To combat multi-decade high inflation, major developed and emerging market central banks around the world raised interest rates by nearly 1,200 basis points in July alone, Reuters reported.
Last month, central banks overseeing five of the 10 most heavily traded currencies delivered 325 basis points of rate hikes between them. This brings the total volume of rate hikes since the start of the year across G10 central banks to 1,100 basis points.
However, July's tally was less than the 350 basis points seven central banks delivered in June.
July was dotted with some eye-catching moves. Canada emerged as the chief hawk, stunning markets by delivering the first 100-basis-point rate increase among the world's advanced economies in the current cycle, lifting its key policy rate to 1.5%.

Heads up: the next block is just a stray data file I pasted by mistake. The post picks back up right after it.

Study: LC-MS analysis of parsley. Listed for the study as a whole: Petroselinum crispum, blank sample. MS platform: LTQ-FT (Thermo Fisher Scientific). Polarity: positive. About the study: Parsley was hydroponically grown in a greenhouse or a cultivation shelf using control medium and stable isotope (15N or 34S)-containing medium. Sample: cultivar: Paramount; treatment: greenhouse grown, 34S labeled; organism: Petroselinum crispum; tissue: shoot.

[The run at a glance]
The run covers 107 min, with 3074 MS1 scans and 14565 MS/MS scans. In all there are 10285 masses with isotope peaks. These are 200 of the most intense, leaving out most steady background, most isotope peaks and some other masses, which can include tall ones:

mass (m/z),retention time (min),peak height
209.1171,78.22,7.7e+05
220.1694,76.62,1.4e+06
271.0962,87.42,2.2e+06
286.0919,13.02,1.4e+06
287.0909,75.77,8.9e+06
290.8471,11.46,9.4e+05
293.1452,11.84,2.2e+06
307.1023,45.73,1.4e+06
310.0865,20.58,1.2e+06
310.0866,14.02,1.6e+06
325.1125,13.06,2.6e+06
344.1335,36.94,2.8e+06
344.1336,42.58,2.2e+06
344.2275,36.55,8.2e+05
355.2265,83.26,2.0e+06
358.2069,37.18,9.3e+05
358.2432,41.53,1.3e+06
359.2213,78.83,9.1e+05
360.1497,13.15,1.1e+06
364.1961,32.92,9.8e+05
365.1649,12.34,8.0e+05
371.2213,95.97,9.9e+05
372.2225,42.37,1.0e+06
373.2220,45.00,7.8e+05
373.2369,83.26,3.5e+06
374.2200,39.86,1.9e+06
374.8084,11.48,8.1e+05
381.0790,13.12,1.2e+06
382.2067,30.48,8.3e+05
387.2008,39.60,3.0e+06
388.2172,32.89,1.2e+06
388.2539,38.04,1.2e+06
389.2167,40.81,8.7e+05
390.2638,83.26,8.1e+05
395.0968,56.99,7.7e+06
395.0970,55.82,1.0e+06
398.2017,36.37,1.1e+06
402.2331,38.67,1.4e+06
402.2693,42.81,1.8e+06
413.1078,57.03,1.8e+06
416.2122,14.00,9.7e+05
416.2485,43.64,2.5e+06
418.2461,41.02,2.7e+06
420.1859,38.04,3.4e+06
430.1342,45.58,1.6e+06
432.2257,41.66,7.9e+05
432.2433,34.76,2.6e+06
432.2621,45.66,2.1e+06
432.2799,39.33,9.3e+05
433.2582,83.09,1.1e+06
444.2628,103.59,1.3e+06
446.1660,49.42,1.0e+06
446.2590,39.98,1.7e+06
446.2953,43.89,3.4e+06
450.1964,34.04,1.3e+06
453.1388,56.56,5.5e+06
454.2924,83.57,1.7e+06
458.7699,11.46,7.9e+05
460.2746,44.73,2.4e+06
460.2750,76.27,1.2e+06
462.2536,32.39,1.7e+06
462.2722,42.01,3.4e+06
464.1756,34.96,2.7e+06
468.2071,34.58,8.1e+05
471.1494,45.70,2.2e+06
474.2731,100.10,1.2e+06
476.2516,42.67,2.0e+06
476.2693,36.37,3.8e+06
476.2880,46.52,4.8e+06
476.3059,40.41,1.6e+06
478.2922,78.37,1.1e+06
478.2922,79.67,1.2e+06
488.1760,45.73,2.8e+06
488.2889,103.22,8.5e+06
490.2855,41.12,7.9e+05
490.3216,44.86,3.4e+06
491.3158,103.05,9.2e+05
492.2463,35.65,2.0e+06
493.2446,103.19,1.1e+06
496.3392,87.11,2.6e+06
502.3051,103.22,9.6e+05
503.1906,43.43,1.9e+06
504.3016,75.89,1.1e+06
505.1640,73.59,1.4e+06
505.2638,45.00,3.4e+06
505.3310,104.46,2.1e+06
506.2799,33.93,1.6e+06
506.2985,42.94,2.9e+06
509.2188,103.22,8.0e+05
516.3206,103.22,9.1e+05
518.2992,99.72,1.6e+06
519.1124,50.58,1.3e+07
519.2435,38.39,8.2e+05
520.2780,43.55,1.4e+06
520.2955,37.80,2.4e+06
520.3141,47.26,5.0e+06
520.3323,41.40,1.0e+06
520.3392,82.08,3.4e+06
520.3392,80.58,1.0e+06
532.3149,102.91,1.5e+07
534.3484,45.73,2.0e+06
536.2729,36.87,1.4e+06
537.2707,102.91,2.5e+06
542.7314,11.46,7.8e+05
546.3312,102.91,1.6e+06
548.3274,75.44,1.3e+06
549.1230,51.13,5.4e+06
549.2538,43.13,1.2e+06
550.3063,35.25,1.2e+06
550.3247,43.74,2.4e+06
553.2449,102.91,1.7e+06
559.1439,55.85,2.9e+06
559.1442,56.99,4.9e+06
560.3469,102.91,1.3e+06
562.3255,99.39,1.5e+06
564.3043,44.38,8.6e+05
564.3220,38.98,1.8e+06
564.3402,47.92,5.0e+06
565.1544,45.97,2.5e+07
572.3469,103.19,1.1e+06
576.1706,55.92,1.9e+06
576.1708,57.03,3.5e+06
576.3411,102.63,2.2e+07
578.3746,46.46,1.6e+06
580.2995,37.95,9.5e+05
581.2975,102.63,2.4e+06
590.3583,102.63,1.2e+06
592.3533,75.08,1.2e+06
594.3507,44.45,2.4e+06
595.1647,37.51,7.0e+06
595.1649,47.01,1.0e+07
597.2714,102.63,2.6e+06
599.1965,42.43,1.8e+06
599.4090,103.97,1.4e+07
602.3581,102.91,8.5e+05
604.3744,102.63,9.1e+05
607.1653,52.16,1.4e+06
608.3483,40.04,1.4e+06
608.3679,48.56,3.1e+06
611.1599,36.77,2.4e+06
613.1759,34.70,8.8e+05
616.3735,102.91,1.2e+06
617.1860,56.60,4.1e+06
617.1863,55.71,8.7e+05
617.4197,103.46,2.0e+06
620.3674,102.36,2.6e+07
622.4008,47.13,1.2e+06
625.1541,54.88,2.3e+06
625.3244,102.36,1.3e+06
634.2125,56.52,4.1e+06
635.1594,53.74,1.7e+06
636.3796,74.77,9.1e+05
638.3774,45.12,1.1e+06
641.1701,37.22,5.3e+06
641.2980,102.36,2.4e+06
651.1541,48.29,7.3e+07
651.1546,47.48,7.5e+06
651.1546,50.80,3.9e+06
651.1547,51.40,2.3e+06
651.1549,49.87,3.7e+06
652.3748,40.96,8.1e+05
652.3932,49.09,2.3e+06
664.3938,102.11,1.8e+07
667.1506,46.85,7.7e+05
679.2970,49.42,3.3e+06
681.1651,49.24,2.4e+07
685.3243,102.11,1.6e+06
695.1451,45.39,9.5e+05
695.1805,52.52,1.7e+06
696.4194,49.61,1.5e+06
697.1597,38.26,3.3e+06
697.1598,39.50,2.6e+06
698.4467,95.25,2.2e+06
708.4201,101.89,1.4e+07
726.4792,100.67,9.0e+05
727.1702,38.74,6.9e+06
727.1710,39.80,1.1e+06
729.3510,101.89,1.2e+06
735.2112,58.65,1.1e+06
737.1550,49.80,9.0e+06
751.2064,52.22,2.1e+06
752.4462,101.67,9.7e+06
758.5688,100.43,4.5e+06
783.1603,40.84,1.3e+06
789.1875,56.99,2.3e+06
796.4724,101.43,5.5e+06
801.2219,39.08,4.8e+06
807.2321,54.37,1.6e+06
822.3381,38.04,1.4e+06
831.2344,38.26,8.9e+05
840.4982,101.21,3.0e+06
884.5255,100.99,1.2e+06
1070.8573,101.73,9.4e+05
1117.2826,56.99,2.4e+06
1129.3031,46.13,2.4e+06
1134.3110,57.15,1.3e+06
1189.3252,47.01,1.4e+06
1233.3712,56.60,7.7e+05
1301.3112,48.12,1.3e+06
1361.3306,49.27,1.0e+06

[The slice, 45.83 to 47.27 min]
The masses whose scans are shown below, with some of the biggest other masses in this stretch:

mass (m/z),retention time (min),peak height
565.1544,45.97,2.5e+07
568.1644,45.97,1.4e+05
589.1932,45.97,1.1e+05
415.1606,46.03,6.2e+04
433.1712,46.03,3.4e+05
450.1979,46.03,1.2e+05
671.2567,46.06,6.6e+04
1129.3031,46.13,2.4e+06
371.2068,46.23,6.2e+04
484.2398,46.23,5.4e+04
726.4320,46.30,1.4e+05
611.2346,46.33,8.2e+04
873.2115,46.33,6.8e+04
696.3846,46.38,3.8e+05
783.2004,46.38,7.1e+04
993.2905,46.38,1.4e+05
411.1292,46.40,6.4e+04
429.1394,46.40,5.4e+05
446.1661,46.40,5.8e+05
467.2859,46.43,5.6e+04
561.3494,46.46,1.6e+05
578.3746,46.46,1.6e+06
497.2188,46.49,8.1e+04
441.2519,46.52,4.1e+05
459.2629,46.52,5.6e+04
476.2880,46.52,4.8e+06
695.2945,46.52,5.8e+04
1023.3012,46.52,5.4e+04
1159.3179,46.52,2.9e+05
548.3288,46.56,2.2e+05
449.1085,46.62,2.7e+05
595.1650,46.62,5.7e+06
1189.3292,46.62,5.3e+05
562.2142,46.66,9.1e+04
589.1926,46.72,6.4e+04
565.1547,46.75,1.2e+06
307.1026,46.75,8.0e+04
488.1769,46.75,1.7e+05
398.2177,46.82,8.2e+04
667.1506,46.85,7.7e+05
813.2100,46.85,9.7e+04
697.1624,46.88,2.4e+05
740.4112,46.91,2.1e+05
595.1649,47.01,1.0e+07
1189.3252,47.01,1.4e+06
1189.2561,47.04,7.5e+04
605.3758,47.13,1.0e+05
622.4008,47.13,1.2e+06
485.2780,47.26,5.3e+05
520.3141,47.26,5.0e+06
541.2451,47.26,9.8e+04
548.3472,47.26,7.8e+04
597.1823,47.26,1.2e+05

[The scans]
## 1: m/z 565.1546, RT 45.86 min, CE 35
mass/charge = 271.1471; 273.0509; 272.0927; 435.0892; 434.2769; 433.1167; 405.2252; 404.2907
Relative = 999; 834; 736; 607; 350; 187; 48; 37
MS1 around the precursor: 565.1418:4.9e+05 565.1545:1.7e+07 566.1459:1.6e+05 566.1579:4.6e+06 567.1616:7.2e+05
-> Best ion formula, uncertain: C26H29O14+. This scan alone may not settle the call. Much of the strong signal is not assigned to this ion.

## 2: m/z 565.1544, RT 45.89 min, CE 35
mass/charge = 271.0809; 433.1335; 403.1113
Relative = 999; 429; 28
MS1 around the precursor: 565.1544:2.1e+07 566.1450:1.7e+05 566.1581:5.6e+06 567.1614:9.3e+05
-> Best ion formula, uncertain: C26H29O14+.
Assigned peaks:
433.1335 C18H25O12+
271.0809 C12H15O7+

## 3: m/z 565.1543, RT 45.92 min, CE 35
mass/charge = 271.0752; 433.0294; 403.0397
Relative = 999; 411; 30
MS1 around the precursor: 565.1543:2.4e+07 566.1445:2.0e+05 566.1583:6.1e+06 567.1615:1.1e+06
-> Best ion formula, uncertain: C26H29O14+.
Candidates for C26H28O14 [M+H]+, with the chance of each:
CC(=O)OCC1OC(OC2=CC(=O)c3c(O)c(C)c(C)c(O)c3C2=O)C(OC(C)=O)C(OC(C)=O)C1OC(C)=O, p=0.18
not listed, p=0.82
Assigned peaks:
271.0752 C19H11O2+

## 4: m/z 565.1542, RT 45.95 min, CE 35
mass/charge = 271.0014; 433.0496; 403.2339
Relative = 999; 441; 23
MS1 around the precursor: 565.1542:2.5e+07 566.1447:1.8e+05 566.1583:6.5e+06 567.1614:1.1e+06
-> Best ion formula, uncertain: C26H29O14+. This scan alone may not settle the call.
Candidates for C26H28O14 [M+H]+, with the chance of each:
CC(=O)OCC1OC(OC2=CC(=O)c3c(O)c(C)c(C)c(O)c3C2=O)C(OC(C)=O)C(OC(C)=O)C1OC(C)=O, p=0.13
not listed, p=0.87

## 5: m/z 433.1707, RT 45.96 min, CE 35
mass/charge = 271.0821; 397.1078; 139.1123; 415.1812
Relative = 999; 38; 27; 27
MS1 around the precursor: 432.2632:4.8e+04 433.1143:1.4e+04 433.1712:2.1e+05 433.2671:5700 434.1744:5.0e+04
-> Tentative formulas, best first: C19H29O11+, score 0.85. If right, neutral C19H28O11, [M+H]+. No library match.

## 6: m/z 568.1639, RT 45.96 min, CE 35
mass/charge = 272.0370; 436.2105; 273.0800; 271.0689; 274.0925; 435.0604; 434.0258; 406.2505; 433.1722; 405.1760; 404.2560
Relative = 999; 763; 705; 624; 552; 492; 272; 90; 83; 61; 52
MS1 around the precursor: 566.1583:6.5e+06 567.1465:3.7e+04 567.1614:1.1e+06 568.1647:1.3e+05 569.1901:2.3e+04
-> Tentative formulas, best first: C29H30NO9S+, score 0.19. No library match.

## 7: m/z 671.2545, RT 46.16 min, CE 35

New Zealand delivered its sixth straight interest rate rise and signalled it remained comfortable with its planned aggressive tightening path to restrain runaway inflation.
And then, of course, the big one: The Fed delivered its second straight 75-basis-point rate hike, reinforcing its commitment to contain red-hot inflation running at 40-year highs.
There was no let-up for policymakers in emerging markets, where inflation had been on a tear for much longer than in developed economies.
Nine out of 18 central banks delivered 850 bps of rate hikes in July. In total, emerging market central banks have raised interest rates by 5,265 bps year-to-date—nearly double the 2,745 bps for the whole of 2021, calculations show.
Back in India, the RBI has raised interest rates by 90 basis points so far in 2022.
However, emerging markets have also seen cuts, with Russia reducing interest rates ratcheted up to 20% in the wake of its Feb. 24 invasion of Ukraine, which sparked sweeping sanctions.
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